The camper build continues to march forward. Progress appears slow when the focus shifts to infrastructure and the wet bay has been a challenge, fitting in all the necessary components.
It’s a critical step to making this tiny house livable. It’s designed to sustain us over 2 weeks boondocking, including the water supply. Or, even longer, if there’s an outside water source available to pump from.
- Centralize all fittings in the wet bay and improve overall serviceability
- Add capability to turn off water to each camper zone (kitchen sink, bathroom sink, shower); no toilet as we’re going to install a composting toilet
- Add a particulate filter for incoming water before it goes into fresh water tank
- Add a UV sanitizer for all water going into the fresh water tank (stored near the fresh tank)
- Add a reverse osmosis system for our drinking water. Eliminates the need for separate drinking water jugs. They take up storage and counter spaceroom and plus it’s another item to get refilled every 5-6 days.
- Optimize the water heating capability by adding a coolant heater exchange; eventually adding diesel powered heating for both water and camper heat.
- Eliminate propane dependency
- Design in temperature monitoring for both the water heating and the cargo box; includes custom build cargo box heaters!
The improvements over our old standard camper are easier maintenance, more flexibility, and higher capacity.
The water input will be on the the drive’s side. At that control, will also be a switch to turn on the UV sanitizer. While filling up the tank, water will first run through the particulate filter in the wet bay through. Then it’ll flow eventually pass through the UV sanitizer before going into the tank.
Improvement over a standard camper: provides option for pumping in water from an outside source, I.e., river or lake. And gives us a safe source if our non-potable source is suspect or non existent.
The hot water is setup to flow through a circuit containing the coolant water heater and an electrical water heater. Eventually the diesel heater will be added as a 3rd source for heat.
Improvements: no more propane required for heating water. When driving the coolant heat exchanger will be heating the circulating hot water eliminating our lag time to having hot water at the end of the drive day and reducing electric heating needs.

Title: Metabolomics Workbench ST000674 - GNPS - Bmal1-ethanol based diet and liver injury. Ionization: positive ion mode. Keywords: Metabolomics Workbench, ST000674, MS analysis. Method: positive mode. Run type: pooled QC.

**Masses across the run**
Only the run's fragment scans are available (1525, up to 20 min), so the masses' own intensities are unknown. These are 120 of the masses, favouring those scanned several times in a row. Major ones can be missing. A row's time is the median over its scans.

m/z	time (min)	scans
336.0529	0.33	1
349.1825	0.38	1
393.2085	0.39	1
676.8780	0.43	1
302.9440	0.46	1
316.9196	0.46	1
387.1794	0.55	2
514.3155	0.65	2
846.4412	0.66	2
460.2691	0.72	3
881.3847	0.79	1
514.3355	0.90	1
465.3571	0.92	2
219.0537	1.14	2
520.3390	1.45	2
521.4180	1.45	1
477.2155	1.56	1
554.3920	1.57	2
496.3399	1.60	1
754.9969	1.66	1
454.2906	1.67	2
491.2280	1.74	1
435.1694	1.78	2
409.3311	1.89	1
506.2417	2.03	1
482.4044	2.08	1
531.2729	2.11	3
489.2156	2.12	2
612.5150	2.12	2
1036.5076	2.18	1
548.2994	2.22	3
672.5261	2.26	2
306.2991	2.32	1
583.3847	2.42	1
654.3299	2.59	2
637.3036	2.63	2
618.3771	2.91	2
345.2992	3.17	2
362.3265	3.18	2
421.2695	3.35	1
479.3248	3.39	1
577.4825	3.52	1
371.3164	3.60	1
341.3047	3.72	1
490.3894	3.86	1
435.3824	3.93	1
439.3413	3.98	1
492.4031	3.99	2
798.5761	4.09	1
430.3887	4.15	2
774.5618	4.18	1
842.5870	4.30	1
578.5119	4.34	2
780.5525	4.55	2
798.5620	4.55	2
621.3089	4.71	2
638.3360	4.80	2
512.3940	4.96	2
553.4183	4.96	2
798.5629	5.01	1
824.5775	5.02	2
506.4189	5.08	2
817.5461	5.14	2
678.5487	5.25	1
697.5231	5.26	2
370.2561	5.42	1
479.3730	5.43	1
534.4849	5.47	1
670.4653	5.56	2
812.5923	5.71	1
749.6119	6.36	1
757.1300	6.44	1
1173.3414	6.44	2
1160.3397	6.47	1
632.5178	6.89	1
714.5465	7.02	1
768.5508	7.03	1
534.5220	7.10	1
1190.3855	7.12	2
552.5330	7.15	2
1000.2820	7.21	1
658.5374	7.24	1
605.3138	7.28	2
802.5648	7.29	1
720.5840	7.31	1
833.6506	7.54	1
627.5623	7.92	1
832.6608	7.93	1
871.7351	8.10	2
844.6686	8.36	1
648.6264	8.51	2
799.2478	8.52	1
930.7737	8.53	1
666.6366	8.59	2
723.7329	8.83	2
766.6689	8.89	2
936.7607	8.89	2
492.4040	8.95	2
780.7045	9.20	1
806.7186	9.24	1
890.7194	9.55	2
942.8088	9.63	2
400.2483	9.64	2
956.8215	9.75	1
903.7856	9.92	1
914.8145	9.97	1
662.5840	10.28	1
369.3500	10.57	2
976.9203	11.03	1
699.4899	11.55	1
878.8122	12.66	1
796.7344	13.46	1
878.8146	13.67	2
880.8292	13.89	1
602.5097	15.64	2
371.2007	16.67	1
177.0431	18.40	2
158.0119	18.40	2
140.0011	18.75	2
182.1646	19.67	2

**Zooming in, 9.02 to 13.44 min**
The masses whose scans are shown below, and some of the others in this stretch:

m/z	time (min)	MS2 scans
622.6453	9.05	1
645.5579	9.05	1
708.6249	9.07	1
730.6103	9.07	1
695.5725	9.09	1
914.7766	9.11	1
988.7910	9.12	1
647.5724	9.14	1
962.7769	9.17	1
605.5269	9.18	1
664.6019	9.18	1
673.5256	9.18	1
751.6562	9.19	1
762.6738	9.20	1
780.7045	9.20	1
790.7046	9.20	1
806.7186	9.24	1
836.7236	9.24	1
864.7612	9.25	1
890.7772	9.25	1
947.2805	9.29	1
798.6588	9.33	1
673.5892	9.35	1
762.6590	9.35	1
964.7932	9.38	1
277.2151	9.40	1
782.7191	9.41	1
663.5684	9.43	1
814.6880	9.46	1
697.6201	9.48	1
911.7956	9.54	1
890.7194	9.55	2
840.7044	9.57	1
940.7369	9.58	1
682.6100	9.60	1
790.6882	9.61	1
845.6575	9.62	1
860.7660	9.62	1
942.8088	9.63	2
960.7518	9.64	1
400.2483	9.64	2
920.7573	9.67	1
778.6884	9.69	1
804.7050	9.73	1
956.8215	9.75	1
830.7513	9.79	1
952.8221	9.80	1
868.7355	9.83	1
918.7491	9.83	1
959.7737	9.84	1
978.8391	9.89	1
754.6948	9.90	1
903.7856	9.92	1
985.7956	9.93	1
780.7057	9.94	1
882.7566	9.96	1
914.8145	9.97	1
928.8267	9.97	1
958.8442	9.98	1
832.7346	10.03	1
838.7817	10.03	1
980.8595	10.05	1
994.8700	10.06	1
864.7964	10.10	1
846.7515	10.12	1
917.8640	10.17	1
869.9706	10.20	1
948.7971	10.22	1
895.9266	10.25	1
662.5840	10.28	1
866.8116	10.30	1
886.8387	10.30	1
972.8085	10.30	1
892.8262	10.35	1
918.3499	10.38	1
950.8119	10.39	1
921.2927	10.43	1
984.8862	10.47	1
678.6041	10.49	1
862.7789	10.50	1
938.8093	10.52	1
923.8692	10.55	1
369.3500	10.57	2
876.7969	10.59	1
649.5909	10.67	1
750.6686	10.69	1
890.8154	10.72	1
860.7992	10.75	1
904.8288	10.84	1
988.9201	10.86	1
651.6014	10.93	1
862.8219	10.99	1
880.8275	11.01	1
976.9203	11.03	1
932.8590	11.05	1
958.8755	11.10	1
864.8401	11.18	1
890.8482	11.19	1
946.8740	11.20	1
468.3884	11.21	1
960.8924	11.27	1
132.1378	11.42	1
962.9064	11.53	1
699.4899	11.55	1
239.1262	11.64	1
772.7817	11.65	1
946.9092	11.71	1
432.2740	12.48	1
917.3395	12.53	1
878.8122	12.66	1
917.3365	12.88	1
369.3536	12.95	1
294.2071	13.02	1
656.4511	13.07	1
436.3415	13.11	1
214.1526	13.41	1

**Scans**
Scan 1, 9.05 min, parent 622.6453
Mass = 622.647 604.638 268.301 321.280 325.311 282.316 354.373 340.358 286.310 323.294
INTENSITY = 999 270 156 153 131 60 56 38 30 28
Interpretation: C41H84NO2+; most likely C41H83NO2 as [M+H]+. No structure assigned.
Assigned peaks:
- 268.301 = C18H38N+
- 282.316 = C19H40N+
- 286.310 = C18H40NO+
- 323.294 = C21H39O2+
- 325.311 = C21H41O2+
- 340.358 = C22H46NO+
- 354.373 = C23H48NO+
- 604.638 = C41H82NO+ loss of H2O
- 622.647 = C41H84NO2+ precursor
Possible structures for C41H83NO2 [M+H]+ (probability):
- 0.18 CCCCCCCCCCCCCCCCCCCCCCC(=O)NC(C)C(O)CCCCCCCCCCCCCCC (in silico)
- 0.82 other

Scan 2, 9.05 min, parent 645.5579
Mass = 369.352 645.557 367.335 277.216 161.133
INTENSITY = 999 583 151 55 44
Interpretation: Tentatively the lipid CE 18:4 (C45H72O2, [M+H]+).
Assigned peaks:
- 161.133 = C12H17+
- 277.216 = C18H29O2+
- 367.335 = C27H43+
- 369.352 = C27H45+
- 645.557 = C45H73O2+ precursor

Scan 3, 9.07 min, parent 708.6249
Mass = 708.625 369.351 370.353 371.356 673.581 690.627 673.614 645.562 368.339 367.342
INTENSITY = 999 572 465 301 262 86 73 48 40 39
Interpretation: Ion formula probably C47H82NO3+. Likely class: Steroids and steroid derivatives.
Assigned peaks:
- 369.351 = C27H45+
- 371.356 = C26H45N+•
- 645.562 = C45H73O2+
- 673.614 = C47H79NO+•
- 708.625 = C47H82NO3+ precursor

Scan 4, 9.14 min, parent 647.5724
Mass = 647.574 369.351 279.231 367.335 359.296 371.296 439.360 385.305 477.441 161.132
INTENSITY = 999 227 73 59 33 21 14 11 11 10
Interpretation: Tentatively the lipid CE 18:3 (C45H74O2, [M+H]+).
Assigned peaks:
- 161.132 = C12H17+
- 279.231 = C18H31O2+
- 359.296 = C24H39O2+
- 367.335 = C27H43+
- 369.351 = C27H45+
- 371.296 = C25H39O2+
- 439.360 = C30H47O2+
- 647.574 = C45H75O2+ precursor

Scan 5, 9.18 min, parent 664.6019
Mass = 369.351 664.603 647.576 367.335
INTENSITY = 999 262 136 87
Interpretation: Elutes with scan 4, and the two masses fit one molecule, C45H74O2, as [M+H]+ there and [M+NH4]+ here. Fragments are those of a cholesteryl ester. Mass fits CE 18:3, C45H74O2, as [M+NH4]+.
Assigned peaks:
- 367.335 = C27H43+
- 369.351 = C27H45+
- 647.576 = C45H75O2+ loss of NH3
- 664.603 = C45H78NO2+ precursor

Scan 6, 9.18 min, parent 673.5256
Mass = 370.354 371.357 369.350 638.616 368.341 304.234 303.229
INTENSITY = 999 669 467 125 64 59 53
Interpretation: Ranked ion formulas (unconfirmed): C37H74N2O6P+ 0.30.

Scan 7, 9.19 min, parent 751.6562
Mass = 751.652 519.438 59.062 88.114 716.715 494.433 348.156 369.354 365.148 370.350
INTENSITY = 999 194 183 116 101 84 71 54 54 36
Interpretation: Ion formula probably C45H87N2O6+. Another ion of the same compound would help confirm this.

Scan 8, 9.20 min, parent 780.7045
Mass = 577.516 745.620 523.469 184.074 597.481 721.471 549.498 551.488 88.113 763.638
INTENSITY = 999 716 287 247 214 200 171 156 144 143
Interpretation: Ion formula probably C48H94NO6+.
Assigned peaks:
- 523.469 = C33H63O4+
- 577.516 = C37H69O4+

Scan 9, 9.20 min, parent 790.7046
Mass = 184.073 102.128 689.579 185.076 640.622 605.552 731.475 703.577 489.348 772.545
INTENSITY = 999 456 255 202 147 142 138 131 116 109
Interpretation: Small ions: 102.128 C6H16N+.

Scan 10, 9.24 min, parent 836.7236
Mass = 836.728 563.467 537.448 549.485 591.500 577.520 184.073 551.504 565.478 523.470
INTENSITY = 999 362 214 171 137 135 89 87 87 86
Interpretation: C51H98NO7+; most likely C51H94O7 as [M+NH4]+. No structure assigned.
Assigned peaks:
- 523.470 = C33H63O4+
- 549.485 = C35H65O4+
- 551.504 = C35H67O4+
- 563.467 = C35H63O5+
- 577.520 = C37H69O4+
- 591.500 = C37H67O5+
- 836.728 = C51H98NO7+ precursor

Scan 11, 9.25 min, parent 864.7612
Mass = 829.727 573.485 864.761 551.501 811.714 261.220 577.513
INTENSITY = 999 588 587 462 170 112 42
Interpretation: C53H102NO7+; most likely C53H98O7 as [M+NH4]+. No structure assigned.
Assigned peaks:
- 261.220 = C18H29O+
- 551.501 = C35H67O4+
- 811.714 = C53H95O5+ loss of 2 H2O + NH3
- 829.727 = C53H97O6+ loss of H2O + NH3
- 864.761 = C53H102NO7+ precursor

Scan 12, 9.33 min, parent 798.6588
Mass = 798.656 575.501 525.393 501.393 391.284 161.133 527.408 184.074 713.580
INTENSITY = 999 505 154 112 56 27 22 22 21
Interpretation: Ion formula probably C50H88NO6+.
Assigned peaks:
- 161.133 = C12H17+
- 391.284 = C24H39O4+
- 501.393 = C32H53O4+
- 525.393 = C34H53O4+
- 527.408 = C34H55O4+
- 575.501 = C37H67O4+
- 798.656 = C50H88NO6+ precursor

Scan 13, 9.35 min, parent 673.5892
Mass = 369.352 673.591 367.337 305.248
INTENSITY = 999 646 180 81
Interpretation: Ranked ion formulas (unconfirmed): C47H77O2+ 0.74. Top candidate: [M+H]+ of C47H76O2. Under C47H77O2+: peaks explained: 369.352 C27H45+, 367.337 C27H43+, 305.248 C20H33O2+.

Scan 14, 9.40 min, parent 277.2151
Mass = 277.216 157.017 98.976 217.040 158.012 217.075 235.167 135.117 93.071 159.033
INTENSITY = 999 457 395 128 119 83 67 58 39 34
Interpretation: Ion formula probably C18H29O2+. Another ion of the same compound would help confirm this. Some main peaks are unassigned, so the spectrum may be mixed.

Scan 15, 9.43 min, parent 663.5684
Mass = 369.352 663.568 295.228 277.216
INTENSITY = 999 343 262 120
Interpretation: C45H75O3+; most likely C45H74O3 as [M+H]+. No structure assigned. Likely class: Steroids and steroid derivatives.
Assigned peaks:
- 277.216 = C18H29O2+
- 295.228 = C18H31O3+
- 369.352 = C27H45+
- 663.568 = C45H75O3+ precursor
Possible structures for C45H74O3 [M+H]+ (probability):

Future enhancement: adding the deisel heater will provide a 3rd method of heating water and further reduce dependency on electric heating.
We’ve been using three 3-gallon water jugs for our drinking water. Based on activity and weather, they currently last us 1.5 to 2 days. Now with a built in RO filtering system and drinking water storage tank, we will have clean, safe, nice tasting water on demand. Obviously, it’s a trade off between needing to have drinking water onboard separate from the tank, storing it, and consuming precious counter space versus having a filtration system, pump, 1.5 gal reservoir in the wet bay.
The flow rate is xxx gpm thru the RO system and into the 1.5 gallon tank. That’ll generate plenty for us to fill up multiple bottles, refrigerator water, ice cube trays, etc. and still have water on demand for cooking time.
Materials / Component Sources
Most of the individual items were sourced from ebay (coolant heat exchanger) and Amazon (water heater). We were mainly locating good quality pieces based on reviews at a fair price. Not too high and not too low (cheap). The pex, fitting, valves, etc were purchased from supplyhouse.com and home depot. Due to the tight fit of everything and mounting in a way to ensure accessibility and servicing needs are met, a few parts were very specific angles and size.
Water Supply and Management System Schematic
Video Walking through the System
We both walk through the system showing the components installed into the wet bay. And go into details on how to manage water heating and keeping the cargo box above freezing with custom heaters. If you enjoy following the build progress like the video and subscribe to the channel.
Ford F350 Details
We have worked out the kinks in the 2004 Ford F350 and will continue to commission it to carry the new flatbed camper. Above, we cover the key priorities that went into the camper design. It’s great food for thought and a review of the trade offs to consider. You can also read more about our Ford F350 (a “franken” truck) background by clicking HERE.
Where to Next?
No big travel plans until this camper is in a usable state. The target is end of January 2020. There’s a lot of work to do in less than 2 months.
If you enjoy personal travel stories and especially camping, follow this blog by entering your email below. You can also follow us on Instagram @WorkingOnExploring or @Maximus.4×4.camper, and subscribe to our WorkingOnExploring YouTube Channel on for our build and trip clips. Good luck on your own exploring and we’ll see you from the road somewhere soon!